Google Glass As Distracting As Smartphones For Drivers
New technology isn't as safe as early adopters claim
Researchers at the University of Central Florida asked 40 people to drive in a simulator while texting about an arithmetic problem. Some used Google Glass, while others used a smartphone. During the simulation, a car suddenly stopped in front of the drivers, forcing them to react in order to avoid a collision. When the reaction times from the two groups were calculated it was found that there was no difference in response between the two.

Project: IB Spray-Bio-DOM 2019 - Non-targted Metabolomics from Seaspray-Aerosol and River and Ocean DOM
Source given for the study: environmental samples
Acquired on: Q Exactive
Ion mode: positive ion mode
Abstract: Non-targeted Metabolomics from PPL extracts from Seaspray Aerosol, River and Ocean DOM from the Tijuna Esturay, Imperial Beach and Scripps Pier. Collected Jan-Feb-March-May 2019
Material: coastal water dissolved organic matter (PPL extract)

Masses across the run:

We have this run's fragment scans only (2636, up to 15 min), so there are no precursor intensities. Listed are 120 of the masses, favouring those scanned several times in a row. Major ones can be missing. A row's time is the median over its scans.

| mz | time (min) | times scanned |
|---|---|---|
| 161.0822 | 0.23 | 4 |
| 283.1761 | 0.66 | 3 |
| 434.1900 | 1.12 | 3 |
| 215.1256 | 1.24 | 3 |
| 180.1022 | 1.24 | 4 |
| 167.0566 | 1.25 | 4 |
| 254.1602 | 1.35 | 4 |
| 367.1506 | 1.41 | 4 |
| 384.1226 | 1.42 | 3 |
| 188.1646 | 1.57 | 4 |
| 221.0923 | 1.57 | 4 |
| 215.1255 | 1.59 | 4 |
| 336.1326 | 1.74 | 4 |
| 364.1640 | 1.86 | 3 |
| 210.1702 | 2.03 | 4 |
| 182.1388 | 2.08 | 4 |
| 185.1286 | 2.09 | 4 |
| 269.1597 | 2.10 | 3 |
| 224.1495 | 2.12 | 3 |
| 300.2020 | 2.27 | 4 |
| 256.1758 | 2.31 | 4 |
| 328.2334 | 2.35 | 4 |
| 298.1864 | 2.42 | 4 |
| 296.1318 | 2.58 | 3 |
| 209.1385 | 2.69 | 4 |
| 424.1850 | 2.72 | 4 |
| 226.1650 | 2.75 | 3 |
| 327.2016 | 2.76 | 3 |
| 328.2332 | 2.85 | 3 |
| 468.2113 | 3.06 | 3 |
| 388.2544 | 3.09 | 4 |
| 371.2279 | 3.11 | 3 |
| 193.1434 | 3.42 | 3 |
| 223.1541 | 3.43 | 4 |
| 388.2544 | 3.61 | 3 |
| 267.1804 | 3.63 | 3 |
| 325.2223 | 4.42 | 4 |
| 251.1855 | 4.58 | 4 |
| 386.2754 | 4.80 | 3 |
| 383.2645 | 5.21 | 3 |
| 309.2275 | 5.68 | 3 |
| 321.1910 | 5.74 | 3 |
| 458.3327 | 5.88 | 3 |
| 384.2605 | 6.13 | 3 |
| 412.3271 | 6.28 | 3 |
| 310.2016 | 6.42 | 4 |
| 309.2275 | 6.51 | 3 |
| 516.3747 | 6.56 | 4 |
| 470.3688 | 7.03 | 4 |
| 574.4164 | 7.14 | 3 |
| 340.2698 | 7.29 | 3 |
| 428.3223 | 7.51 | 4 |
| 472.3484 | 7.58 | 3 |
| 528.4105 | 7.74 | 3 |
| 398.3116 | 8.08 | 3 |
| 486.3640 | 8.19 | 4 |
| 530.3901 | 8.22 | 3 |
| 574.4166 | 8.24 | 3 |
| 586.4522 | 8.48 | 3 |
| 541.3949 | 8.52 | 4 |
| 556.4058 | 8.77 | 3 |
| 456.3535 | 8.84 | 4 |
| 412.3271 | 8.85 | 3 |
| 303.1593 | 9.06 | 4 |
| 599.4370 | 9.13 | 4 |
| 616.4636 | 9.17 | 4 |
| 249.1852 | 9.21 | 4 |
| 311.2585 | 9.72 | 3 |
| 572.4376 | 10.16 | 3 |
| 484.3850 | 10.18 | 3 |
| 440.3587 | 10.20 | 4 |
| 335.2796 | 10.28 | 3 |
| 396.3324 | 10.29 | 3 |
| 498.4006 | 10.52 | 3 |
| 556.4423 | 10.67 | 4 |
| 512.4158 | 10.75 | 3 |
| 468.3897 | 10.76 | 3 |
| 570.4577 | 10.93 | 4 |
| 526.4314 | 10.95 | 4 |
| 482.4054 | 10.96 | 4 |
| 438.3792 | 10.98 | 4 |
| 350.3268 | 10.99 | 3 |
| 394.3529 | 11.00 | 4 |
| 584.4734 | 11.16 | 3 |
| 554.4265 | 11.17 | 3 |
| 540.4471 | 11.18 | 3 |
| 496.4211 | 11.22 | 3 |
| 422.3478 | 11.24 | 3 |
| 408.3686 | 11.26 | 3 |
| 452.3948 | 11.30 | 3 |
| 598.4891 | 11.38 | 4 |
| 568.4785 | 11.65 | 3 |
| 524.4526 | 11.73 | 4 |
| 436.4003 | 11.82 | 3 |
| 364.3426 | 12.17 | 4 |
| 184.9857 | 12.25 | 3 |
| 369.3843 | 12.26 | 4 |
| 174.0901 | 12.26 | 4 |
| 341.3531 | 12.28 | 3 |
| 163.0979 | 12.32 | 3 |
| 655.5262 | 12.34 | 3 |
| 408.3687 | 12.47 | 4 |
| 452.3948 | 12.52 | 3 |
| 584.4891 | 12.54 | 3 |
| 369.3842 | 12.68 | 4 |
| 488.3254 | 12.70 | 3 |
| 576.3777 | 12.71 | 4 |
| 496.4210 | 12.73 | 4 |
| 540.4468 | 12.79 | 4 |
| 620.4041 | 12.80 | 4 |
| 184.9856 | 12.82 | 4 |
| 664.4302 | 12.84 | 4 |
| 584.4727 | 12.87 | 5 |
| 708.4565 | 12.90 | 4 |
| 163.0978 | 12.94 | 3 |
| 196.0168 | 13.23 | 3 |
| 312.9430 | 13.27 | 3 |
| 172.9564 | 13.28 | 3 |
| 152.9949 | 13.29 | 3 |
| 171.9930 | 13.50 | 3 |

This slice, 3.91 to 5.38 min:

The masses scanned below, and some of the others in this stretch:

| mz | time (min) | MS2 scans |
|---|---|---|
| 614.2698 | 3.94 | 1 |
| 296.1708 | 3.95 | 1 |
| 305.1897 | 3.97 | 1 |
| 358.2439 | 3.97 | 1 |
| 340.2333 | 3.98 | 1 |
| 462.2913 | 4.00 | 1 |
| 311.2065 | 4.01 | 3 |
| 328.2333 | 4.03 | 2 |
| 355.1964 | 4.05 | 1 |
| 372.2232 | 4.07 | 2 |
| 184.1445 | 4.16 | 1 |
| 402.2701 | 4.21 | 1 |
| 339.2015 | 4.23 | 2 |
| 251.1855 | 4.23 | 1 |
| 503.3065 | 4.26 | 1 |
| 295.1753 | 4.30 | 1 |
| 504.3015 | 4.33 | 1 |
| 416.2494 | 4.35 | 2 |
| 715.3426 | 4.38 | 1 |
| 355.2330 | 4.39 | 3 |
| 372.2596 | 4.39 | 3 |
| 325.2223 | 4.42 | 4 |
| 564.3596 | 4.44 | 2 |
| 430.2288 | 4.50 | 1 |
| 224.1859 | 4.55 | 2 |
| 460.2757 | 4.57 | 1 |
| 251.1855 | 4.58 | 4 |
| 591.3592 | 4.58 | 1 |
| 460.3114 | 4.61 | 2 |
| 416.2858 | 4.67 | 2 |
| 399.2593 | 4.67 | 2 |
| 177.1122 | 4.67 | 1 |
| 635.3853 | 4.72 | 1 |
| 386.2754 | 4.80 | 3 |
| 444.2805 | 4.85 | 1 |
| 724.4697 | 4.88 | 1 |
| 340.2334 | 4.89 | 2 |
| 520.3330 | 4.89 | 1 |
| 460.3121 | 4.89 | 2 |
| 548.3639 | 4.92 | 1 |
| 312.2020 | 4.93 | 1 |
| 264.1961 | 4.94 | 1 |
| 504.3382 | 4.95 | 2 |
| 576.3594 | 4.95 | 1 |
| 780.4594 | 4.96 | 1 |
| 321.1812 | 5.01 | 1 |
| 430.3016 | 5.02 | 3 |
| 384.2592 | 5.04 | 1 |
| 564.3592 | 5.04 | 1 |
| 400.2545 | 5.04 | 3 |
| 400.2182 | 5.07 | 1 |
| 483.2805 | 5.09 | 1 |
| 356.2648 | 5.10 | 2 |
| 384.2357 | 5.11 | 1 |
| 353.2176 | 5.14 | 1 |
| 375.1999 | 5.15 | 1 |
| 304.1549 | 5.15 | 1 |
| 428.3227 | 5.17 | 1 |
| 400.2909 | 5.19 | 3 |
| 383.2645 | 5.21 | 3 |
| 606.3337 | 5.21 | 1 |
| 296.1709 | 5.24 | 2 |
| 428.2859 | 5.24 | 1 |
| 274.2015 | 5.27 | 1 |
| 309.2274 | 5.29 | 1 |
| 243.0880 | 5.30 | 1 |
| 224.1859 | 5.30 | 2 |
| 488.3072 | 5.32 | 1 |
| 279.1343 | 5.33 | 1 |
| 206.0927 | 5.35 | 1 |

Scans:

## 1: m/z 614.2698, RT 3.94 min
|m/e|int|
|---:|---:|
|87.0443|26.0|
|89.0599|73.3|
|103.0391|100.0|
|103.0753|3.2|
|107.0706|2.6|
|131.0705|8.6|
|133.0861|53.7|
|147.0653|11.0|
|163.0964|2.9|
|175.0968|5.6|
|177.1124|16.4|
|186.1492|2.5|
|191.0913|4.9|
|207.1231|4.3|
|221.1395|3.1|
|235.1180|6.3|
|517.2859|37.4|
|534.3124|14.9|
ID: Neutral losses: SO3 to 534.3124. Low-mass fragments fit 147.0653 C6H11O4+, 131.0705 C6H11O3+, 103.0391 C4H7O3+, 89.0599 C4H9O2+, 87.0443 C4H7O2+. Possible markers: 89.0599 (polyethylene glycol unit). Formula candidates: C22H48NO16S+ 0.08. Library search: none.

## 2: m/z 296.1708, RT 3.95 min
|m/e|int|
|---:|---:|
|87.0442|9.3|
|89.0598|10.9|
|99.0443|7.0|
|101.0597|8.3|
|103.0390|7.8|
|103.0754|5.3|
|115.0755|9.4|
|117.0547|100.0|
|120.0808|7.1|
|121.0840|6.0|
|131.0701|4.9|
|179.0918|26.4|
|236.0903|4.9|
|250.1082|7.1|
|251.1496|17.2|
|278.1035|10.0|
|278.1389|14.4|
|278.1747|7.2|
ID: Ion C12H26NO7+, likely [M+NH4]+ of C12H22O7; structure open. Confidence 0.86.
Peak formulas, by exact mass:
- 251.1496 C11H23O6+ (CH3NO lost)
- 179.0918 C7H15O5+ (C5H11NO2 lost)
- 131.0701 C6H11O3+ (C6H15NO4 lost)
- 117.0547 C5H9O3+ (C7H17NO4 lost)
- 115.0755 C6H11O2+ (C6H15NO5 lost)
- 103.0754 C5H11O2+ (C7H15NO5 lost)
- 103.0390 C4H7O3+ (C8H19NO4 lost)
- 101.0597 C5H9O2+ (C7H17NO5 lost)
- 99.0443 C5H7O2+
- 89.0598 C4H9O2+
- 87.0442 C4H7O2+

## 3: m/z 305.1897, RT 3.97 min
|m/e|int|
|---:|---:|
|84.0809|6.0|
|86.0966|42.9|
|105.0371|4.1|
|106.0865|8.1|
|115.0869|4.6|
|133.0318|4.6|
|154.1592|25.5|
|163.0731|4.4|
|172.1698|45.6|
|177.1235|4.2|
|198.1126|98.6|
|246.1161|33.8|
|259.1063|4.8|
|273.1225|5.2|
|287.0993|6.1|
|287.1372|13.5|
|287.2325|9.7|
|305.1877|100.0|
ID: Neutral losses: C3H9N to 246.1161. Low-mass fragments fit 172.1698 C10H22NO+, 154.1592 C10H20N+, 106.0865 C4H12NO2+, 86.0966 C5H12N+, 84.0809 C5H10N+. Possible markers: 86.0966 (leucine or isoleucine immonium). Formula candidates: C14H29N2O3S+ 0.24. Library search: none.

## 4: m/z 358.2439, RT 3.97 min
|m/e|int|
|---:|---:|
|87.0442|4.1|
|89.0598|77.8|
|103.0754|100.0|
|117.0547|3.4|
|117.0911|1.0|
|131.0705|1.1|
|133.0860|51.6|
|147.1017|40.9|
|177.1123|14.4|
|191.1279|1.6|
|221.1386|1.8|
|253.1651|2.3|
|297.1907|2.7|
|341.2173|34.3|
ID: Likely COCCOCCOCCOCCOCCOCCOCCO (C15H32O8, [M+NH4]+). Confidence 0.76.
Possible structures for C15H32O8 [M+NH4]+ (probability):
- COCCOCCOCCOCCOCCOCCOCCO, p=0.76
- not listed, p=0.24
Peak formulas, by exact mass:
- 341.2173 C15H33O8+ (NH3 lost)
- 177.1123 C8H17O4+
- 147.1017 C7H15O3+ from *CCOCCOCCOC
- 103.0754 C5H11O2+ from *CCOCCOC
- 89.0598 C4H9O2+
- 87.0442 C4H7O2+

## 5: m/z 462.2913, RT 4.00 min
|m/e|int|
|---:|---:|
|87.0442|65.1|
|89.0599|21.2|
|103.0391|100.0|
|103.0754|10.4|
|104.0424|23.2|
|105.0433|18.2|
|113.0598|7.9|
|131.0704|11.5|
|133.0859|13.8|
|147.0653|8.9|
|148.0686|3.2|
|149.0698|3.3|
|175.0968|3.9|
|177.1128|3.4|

While Google Glass does allow users to use voice or head motions to text, psychological researcher Ben Sawyer told Reuters it isn't safer just because the driver's eyes don't leave the road.
"Looking does not necessarily mean you are seeing," Sawyer told Reuters.
After the near-collision, smartphone users gave themselves more space between their car and the vehicle ahead of them, while Google Glass wearers got back up to speed more quickly, suggesting Google Glass might make its users overly confident.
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